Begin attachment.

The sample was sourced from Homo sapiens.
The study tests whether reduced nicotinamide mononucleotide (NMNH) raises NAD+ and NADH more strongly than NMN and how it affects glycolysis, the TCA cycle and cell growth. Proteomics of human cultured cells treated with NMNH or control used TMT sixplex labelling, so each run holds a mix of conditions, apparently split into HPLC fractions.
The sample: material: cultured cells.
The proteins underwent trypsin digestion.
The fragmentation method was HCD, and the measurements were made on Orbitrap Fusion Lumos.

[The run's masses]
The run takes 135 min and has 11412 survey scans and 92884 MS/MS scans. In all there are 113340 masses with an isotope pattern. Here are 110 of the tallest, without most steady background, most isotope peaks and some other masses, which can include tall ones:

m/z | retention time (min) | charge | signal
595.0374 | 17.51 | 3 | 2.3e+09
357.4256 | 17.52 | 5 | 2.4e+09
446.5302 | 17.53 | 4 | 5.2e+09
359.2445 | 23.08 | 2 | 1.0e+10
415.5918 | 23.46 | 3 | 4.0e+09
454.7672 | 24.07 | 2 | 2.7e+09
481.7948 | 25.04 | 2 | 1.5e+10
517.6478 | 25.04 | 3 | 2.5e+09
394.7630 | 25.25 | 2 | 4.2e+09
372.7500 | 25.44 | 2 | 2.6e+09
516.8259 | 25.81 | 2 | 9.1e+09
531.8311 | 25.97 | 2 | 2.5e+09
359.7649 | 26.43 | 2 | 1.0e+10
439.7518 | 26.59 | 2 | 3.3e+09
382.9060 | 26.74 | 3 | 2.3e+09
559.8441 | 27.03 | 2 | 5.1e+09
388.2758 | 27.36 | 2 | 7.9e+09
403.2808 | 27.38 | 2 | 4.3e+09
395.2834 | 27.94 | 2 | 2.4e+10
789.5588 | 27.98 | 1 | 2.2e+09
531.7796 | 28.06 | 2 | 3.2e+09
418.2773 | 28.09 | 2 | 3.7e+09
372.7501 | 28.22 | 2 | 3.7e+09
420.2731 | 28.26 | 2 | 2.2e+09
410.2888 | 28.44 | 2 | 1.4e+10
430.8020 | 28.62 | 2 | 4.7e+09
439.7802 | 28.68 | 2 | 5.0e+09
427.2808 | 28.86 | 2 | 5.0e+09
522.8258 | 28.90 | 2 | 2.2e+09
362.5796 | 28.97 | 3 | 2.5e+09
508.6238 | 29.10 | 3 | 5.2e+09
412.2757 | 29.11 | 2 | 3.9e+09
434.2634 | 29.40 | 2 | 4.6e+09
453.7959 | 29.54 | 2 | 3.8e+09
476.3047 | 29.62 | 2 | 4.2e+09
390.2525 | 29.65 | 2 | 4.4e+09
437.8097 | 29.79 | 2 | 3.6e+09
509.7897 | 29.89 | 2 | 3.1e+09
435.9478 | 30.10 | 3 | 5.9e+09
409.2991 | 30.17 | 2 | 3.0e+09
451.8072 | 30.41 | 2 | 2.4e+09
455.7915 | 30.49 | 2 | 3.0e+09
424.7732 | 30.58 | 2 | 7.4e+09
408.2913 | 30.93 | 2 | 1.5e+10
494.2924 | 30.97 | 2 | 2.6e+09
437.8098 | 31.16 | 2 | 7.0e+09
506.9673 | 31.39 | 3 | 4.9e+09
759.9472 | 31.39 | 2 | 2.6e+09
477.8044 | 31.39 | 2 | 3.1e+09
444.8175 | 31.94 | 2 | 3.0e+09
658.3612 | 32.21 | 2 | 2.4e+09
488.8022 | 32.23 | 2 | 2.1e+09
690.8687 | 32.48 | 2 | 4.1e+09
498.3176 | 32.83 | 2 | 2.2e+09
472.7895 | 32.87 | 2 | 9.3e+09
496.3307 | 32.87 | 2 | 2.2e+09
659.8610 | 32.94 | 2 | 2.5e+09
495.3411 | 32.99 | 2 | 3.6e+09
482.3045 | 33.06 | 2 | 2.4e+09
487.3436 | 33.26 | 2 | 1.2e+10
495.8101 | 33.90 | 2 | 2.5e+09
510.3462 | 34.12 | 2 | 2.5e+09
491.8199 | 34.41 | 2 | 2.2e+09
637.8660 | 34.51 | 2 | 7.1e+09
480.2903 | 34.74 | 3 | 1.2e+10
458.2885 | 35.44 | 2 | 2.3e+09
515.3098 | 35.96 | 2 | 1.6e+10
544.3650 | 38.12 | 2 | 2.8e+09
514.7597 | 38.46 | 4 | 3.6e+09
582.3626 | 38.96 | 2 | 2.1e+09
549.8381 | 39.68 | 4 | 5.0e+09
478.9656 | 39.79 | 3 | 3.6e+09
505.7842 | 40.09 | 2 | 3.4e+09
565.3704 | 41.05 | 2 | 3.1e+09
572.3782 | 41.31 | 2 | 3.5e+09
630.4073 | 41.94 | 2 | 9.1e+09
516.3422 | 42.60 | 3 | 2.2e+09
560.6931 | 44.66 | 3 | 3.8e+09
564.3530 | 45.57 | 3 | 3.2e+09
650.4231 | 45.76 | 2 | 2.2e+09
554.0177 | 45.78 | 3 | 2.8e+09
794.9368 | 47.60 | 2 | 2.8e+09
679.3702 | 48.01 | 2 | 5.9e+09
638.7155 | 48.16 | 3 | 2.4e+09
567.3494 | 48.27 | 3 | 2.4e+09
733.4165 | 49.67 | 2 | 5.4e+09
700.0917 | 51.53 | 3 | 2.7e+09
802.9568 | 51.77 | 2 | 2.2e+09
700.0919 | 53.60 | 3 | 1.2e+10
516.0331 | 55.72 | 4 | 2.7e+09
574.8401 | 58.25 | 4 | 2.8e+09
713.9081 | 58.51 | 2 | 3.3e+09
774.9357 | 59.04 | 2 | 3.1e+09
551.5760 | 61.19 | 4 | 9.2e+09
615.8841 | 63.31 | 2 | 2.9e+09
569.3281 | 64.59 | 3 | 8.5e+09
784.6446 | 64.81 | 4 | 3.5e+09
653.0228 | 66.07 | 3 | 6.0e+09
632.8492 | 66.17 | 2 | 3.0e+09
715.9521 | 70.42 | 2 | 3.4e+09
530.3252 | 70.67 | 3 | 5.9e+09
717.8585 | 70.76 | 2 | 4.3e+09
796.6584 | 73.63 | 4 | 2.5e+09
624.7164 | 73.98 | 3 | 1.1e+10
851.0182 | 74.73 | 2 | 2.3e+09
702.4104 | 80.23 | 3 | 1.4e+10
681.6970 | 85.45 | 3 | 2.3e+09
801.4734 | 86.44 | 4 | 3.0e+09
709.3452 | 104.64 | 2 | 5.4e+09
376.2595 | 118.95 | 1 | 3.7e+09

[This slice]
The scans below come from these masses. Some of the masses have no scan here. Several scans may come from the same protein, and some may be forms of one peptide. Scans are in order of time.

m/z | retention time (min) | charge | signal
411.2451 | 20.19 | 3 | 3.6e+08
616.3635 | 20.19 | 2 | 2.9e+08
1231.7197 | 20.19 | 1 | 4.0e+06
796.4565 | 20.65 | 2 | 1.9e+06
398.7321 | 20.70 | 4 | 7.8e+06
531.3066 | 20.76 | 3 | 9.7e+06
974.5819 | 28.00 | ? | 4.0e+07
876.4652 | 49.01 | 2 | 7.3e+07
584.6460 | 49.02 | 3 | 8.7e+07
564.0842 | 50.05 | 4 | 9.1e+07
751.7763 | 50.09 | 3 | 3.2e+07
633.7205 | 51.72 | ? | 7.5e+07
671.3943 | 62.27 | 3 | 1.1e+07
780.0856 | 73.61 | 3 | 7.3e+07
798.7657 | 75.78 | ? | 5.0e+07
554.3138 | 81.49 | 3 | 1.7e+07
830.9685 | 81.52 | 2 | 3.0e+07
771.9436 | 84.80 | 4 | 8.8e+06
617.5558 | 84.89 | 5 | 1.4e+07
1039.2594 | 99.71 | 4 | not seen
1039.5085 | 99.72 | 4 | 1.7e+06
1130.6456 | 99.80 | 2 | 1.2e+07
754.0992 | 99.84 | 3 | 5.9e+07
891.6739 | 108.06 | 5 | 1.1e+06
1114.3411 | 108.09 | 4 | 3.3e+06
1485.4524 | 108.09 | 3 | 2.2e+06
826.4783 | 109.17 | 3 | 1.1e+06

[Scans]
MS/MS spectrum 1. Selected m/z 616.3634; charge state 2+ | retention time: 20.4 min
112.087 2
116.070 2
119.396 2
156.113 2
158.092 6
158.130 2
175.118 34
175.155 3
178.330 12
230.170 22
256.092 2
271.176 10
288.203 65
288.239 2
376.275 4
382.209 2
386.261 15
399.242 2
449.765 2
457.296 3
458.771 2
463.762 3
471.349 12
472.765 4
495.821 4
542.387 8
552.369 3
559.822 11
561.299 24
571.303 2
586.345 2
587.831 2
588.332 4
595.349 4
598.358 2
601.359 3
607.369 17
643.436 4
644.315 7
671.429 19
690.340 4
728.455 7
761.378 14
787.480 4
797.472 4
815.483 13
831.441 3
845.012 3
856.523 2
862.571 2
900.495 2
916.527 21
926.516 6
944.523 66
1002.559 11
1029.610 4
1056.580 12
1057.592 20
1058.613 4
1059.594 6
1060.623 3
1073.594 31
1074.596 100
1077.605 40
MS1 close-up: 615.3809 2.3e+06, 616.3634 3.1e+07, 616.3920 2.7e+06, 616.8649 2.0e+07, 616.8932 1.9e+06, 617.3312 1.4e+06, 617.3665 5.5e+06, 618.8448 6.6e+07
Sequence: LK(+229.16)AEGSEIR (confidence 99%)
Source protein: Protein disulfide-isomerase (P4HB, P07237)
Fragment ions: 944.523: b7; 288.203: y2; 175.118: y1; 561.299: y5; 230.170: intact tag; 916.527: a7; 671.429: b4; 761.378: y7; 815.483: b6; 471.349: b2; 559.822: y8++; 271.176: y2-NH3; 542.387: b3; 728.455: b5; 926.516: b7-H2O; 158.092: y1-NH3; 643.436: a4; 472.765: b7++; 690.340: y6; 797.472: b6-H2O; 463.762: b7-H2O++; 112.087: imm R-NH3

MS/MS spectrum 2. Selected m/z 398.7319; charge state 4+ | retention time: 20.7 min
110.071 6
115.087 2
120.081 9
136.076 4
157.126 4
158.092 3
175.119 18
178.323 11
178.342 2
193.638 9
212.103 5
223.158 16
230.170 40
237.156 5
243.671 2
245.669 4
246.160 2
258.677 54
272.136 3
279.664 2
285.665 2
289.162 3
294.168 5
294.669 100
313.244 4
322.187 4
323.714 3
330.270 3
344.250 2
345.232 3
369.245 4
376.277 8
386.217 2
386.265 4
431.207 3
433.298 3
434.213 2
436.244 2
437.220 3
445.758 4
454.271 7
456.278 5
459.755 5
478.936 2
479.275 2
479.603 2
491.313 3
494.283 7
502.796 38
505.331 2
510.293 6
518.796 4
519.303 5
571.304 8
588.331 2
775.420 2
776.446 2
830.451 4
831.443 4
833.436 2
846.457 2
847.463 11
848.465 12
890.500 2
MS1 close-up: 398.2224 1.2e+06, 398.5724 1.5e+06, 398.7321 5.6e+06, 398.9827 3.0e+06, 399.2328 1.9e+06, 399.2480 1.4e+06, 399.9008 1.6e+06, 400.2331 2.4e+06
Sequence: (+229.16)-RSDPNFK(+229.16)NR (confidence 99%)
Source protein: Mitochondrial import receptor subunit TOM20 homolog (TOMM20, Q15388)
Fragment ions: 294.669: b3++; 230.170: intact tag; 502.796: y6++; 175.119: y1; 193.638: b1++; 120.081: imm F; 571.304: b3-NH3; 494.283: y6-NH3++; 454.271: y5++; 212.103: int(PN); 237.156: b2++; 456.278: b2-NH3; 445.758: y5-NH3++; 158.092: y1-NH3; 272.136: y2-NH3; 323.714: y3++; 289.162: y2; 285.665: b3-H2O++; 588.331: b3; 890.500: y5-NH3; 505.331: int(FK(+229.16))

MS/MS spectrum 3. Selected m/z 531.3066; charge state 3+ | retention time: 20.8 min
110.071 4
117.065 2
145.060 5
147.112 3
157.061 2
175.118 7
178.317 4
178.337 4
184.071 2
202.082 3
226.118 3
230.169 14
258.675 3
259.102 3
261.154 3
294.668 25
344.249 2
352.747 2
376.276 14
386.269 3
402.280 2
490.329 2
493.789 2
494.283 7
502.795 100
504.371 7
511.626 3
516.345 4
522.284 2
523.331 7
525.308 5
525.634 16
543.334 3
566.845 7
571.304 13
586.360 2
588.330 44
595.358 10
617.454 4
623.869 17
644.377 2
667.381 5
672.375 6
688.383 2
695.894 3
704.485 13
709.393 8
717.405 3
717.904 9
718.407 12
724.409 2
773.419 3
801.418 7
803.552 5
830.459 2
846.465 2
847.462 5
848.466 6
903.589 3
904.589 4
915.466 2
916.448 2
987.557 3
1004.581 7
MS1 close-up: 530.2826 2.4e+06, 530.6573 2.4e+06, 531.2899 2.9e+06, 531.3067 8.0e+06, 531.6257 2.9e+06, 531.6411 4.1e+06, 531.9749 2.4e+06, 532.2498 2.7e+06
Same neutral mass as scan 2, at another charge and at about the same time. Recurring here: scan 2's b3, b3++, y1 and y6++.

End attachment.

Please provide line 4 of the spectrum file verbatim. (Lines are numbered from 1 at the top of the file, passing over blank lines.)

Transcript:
The proteins underwent trypsin digestion.